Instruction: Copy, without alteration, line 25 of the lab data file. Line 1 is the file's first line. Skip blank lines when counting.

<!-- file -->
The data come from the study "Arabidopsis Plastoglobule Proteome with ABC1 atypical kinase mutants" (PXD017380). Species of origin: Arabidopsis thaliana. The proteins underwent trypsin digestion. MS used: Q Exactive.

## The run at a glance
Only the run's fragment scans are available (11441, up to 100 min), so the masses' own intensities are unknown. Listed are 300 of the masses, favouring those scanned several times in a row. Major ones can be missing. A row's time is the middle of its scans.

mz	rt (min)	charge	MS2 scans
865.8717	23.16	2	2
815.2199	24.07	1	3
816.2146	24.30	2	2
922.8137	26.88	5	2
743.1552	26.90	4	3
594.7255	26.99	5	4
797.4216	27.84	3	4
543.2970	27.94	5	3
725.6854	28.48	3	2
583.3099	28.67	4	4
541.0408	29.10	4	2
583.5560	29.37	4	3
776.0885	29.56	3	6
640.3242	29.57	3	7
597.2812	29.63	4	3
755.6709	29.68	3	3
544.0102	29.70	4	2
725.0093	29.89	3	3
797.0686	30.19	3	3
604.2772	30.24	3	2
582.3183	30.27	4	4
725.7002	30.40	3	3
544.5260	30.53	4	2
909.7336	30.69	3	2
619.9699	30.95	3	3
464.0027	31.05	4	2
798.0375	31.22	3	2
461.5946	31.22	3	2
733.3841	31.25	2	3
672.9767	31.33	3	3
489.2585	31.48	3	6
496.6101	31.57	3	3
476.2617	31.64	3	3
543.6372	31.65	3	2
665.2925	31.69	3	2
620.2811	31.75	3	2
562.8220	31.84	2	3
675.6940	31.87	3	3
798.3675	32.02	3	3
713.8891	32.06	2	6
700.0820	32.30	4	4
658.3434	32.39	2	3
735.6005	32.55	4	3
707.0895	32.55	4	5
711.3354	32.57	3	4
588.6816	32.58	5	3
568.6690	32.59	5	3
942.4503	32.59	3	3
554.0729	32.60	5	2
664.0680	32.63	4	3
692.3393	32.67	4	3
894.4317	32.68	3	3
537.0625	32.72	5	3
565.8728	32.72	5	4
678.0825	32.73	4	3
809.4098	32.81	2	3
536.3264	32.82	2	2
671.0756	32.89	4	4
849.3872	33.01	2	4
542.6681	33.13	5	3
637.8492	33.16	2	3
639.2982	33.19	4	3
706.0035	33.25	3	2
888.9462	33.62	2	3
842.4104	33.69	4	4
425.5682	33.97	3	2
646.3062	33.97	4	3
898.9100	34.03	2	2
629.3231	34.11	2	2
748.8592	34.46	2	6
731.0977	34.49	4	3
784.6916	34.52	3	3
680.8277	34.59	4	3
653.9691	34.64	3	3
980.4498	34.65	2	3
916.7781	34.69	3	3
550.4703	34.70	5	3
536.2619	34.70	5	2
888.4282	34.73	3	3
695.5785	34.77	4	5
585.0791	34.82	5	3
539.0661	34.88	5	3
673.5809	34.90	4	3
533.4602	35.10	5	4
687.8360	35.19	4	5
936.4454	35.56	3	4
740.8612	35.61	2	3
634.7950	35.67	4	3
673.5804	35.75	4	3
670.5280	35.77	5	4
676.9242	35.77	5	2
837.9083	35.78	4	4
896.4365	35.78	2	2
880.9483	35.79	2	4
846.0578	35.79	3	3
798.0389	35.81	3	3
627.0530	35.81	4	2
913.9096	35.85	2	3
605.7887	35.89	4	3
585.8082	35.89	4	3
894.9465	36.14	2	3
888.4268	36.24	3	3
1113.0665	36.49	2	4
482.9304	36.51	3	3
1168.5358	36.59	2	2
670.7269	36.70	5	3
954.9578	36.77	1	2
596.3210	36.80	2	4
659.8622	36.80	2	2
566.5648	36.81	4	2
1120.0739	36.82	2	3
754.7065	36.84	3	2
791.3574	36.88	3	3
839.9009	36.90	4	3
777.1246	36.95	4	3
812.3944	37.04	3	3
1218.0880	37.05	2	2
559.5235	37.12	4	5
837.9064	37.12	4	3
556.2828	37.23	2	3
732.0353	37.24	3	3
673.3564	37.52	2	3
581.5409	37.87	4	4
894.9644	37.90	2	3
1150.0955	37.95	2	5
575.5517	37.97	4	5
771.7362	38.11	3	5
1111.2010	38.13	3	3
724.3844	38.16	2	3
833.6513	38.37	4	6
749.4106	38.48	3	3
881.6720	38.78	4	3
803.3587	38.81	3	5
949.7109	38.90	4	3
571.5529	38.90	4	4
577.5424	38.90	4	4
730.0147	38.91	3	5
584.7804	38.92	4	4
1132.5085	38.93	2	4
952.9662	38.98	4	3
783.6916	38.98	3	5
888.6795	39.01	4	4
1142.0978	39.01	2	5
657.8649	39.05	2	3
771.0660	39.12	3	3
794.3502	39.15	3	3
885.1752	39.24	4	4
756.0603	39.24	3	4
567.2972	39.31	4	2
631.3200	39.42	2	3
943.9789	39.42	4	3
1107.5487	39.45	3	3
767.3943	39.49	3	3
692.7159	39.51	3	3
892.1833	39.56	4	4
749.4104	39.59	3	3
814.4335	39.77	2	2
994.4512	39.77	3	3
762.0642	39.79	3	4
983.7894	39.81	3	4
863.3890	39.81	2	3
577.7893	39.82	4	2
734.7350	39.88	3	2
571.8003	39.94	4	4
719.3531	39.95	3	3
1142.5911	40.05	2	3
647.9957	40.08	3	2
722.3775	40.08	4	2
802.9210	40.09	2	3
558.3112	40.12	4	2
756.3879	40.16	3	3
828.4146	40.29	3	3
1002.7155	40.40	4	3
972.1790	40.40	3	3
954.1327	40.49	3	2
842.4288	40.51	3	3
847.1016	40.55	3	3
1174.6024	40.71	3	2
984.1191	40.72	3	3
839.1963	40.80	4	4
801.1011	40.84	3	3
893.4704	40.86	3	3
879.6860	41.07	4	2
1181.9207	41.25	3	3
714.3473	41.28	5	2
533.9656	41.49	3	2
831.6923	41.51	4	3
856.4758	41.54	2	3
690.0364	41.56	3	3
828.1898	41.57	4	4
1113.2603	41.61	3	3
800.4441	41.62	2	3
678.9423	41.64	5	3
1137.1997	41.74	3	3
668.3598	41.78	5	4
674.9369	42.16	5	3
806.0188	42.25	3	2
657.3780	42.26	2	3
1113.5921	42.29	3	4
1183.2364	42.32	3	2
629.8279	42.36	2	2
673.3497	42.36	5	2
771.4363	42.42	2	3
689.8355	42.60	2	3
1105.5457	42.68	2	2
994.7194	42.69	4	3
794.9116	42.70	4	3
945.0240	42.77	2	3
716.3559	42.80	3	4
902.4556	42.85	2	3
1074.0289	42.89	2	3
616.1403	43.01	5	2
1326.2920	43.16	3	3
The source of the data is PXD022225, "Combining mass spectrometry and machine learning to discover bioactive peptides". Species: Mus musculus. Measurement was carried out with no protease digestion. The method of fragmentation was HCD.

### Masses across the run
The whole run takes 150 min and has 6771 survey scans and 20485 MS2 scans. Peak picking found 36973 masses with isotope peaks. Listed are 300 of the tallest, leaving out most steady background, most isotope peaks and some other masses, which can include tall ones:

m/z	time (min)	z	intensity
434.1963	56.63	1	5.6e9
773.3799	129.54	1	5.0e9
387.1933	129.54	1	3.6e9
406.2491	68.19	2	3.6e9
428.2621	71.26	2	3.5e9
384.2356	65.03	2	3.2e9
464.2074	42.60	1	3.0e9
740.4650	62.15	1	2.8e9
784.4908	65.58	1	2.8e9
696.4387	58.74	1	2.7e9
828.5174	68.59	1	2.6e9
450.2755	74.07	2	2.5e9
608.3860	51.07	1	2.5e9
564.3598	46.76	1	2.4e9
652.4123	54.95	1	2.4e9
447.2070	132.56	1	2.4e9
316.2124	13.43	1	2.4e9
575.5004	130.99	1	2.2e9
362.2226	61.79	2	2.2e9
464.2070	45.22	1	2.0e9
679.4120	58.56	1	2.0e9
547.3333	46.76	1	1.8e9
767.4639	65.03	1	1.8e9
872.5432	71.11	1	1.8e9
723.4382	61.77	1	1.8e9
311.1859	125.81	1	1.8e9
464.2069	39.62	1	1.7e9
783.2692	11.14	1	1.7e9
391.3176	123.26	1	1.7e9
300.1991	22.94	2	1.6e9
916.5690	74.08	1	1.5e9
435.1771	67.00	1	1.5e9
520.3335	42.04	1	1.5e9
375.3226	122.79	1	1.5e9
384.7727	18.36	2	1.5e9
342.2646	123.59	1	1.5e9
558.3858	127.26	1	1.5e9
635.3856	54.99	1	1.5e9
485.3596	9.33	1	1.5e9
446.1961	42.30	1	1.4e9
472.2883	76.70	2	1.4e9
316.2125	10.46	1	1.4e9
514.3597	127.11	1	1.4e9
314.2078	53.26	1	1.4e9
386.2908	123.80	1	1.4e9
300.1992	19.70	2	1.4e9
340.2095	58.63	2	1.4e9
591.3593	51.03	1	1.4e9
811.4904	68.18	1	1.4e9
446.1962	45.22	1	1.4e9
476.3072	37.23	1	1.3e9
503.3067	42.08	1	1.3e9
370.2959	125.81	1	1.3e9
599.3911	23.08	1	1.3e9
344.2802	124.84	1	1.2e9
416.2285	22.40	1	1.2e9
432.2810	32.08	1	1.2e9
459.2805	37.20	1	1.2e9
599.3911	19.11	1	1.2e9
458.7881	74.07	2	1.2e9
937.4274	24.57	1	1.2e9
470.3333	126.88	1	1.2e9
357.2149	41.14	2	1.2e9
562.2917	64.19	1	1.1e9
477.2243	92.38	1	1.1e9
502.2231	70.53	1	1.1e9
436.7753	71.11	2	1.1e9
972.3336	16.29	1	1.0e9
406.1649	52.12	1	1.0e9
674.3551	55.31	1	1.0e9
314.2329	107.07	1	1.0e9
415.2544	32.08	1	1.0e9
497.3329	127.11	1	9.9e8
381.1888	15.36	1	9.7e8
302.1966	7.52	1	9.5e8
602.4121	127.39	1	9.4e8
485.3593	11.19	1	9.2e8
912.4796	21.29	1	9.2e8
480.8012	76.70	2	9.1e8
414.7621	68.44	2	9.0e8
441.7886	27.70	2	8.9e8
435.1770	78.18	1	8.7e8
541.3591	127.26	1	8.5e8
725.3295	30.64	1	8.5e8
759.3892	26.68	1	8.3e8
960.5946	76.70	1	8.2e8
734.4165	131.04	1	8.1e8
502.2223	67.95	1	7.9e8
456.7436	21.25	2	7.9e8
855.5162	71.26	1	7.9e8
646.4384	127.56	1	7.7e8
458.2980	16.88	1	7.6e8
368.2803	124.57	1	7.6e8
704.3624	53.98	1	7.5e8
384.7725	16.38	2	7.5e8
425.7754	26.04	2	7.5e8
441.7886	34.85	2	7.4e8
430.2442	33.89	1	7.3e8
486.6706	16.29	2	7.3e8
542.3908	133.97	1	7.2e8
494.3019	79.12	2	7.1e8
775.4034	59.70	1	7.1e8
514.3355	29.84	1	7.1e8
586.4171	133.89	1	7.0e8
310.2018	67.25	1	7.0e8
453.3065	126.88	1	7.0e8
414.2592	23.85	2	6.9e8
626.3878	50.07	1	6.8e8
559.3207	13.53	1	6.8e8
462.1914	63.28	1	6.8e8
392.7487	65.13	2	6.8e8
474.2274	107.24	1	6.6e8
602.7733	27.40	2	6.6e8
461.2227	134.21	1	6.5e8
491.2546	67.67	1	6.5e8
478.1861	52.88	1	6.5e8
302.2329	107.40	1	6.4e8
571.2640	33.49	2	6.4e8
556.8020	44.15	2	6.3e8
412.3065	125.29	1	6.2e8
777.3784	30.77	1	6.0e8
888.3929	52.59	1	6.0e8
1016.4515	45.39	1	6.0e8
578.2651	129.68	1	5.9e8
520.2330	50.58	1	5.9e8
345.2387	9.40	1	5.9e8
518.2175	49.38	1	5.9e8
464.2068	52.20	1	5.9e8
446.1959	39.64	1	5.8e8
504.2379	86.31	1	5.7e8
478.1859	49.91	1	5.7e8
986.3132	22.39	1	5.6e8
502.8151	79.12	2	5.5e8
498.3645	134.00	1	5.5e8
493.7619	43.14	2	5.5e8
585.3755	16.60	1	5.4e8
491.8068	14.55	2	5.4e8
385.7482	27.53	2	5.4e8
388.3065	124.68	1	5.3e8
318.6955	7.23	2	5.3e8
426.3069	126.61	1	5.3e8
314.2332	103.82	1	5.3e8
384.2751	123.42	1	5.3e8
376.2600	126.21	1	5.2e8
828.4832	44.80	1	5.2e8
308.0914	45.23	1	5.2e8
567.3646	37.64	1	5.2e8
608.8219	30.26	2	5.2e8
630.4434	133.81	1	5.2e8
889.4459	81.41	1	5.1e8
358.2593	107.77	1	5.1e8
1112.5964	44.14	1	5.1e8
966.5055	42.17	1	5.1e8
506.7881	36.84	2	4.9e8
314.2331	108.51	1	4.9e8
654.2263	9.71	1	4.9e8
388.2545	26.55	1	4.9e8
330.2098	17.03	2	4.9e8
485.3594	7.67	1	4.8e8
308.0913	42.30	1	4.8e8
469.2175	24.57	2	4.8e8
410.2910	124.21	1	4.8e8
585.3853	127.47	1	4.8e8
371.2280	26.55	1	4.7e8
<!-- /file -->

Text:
582.3183	30.27	4	4